Three common ice melting ingredients can chemically attack concrete: ammonium sulfate, magnesium chloride and calcium chloride. However, most pavement surface damage results from a natural process called the freeze-thaw cycle, rather than direct chemical attack. The freeze-thaw cycle involves moisture seeping into the cracks and surface pores and freezing. As the moisture changes to ice, it expands which puts stress on surfaces. Ice melting chemicals increase the number of freeze-thaw cycles and can also double the rate of expansion during freezing. Weak pavements may crack or pit under this added stress. Concrete less than one year old, masonry, stone, and asphalt are all particularly vulnerable to freeze-thaw cycles. For these surfaces, the end user may wish to consider using a pure traction aid such as garnet sand, rather than ice melting chemicals. However, if the maintenance of a clear sidewalk or driveway is critical, the end user must weigh the risk of surface damage against the potential liability. Careful selection of ice melting chemical blends and the application of a pavement sealer prior to any snow will help protect the pavement.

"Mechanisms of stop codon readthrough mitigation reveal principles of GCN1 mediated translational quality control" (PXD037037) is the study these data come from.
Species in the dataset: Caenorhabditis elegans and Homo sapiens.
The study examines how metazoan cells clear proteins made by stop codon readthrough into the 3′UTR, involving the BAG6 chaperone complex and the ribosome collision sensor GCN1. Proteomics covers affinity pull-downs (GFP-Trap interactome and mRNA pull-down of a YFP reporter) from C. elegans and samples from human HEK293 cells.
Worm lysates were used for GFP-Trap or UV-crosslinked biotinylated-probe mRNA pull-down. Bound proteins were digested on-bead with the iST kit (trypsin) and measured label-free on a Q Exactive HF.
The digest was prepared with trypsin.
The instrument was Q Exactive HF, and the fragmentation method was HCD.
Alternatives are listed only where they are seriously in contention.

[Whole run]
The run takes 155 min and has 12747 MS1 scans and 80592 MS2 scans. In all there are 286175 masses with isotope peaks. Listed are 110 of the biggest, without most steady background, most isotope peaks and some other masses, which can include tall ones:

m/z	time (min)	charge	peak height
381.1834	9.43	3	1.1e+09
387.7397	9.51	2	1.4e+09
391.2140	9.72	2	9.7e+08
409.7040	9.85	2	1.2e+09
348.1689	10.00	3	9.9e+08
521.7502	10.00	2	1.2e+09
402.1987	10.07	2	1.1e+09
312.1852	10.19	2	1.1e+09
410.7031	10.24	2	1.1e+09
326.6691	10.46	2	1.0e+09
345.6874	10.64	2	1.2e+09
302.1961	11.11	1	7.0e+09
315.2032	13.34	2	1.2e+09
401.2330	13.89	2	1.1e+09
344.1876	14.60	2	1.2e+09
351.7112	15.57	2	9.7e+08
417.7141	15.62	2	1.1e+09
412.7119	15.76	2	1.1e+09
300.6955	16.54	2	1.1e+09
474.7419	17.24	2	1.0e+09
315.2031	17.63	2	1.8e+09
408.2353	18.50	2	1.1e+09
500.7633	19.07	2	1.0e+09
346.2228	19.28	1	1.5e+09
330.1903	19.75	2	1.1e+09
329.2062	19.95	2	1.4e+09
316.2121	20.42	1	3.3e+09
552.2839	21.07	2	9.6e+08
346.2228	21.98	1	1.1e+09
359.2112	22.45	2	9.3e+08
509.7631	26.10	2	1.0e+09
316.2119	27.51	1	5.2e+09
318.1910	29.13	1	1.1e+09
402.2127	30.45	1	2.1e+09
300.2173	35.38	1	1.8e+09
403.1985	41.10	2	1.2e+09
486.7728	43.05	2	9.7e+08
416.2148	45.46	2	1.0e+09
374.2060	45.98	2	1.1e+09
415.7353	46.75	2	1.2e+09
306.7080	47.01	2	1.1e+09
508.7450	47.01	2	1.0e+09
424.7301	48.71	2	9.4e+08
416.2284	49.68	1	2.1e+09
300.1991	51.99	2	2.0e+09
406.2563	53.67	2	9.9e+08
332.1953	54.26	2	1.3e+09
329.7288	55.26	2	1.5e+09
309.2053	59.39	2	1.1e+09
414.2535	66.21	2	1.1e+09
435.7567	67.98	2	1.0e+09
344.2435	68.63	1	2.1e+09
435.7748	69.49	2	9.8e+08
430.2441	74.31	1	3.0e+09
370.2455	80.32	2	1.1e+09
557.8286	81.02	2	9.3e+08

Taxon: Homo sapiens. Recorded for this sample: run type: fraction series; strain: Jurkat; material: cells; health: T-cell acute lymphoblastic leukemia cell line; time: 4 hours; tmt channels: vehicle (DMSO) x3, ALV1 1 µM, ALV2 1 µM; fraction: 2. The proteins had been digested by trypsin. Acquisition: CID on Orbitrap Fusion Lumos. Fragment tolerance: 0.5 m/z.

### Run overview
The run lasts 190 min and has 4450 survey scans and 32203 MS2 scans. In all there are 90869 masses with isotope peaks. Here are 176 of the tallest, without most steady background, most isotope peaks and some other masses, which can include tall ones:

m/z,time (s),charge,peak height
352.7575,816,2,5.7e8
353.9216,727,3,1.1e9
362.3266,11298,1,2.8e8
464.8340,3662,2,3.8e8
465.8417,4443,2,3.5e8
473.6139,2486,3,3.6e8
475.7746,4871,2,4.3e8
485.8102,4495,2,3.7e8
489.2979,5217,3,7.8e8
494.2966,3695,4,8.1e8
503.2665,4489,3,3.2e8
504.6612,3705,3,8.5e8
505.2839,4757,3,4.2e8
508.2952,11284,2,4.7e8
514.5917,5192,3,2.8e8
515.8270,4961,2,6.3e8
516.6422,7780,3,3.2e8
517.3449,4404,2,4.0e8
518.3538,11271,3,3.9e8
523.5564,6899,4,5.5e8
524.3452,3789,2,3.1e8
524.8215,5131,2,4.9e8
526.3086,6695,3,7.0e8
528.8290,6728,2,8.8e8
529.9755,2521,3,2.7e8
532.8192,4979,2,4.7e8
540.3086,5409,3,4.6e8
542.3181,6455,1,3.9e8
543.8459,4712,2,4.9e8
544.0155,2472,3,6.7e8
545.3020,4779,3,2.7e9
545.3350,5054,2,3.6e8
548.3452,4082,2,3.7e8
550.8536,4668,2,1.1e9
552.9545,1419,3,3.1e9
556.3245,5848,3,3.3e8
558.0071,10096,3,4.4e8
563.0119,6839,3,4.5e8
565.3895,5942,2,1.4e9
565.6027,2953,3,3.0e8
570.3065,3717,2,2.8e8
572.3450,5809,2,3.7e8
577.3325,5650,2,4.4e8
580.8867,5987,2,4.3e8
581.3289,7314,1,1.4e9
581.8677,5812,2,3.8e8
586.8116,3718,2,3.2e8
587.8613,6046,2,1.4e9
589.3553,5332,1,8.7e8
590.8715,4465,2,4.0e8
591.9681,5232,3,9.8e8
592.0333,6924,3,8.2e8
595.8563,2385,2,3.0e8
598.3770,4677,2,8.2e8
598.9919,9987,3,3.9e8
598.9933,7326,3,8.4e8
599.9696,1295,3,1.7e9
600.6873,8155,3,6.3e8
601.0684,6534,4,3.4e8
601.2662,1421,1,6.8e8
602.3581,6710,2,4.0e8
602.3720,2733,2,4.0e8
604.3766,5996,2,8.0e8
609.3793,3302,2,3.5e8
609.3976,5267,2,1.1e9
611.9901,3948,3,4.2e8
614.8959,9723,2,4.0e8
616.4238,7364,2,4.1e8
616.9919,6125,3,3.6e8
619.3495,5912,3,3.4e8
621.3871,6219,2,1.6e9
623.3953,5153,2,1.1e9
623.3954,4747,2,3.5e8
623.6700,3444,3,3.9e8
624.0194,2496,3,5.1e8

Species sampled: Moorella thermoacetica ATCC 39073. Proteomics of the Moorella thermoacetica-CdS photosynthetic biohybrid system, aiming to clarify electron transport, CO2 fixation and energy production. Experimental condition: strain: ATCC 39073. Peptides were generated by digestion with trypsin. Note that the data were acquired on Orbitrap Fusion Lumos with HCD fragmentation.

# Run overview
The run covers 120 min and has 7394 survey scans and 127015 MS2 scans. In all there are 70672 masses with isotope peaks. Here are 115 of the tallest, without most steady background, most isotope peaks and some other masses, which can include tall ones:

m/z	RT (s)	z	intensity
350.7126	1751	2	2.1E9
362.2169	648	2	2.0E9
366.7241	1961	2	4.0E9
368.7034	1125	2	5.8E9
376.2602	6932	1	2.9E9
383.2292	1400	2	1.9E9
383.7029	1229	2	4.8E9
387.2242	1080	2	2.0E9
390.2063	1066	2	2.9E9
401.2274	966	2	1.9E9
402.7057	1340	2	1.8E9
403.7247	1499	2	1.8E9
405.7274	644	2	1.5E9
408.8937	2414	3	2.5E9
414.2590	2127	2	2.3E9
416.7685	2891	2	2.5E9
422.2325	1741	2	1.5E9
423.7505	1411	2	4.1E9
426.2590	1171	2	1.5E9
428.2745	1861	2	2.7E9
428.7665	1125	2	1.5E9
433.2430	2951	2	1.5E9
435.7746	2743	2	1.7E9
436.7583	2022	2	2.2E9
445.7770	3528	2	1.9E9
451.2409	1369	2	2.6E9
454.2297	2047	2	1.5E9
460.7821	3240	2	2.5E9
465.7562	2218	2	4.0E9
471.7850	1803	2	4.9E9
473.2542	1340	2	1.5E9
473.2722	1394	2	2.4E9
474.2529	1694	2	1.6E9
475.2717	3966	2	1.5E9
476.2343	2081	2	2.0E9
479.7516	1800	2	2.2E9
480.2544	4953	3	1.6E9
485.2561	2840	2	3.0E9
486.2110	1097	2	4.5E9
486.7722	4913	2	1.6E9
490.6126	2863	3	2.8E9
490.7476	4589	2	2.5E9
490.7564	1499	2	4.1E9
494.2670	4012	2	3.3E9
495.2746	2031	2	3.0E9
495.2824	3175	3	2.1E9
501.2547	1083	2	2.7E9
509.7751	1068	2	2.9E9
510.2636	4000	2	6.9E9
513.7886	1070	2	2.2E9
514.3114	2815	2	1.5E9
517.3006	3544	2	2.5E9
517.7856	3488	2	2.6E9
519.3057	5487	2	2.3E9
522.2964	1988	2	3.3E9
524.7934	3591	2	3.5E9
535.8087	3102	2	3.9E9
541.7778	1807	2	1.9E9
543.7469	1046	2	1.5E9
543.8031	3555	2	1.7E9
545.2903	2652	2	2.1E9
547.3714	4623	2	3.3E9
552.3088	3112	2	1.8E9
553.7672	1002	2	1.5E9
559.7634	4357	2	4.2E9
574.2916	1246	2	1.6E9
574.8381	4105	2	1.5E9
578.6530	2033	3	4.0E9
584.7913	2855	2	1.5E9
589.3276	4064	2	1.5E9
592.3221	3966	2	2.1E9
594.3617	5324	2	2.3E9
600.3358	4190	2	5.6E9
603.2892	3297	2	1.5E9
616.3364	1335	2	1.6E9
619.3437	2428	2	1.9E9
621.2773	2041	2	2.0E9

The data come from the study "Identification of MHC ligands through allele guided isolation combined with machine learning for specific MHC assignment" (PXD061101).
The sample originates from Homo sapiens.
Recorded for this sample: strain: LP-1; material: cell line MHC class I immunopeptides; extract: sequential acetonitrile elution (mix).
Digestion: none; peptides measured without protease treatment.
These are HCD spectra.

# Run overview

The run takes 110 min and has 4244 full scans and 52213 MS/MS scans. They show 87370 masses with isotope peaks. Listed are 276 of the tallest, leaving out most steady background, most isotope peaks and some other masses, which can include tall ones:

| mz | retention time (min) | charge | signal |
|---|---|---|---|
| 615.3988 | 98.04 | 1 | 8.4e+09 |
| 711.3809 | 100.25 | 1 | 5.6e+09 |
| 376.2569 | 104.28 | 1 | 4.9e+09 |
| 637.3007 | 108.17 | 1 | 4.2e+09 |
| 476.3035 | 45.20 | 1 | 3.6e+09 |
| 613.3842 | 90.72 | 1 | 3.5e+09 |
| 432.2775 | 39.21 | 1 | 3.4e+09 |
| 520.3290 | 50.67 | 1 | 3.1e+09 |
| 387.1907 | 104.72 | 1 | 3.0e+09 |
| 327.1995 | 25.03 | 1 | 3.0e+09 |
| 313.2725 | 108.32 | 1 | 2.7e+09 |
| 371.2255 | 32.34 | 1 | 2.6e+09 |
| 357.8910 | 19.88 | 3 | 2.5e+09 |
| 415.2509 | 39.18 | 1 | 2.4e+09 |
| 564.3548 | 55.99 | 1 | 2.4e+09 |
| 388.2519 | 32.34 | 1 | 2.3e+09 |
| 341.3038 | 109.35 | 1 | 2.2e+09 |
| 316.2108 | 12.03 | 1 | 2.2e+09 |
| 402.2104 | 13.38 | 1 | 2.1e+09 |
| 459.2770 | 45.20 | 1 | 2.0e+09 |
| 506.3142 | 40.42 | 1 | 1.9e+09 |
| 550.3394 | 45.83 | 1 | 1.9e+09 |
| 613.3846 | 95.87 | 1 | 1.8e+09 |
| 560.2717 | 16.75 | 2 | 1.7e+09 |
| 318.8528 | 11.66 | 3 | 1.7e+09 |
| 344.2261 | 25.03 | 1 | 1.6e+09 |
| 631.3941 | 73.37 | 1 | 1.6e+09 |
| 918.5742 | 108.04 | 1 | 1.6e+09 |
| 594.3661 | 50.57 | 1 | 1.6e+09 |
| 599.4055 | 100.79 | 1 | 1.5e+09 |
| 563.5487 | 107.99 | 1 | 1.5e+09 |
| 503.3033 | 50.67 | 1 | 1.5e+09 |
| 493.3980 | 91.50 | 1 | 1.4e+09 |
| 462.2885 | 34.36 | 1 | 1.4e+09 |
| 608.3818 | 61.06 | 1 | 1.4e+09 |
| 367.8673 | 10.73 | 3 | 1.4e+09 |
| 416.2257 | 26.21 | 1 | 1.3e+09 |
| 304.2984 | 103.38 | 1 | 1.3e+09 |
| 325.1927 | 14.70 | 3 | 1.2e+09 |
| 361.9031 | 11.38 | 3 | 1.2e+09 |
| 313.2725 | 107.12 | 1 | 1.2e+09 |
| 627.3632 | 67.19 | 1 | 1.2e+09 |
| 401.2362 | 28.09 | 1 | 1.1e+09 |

Halite (rock salt) is the most common ice melting salt. Halite is mined throughout the world. The primary chemical in rock salt is NaCl, which causes damage to vegetation in concentrated form. Halite is usually medium to dark gray in color if mined from shaft or pit mines. Purer forms of sodium chloride can be solution mined (forcing water into an underground salt dome and evaporating the brine that is forced out to recover the dissolved salt), but these methods are rather expensive for ice melting.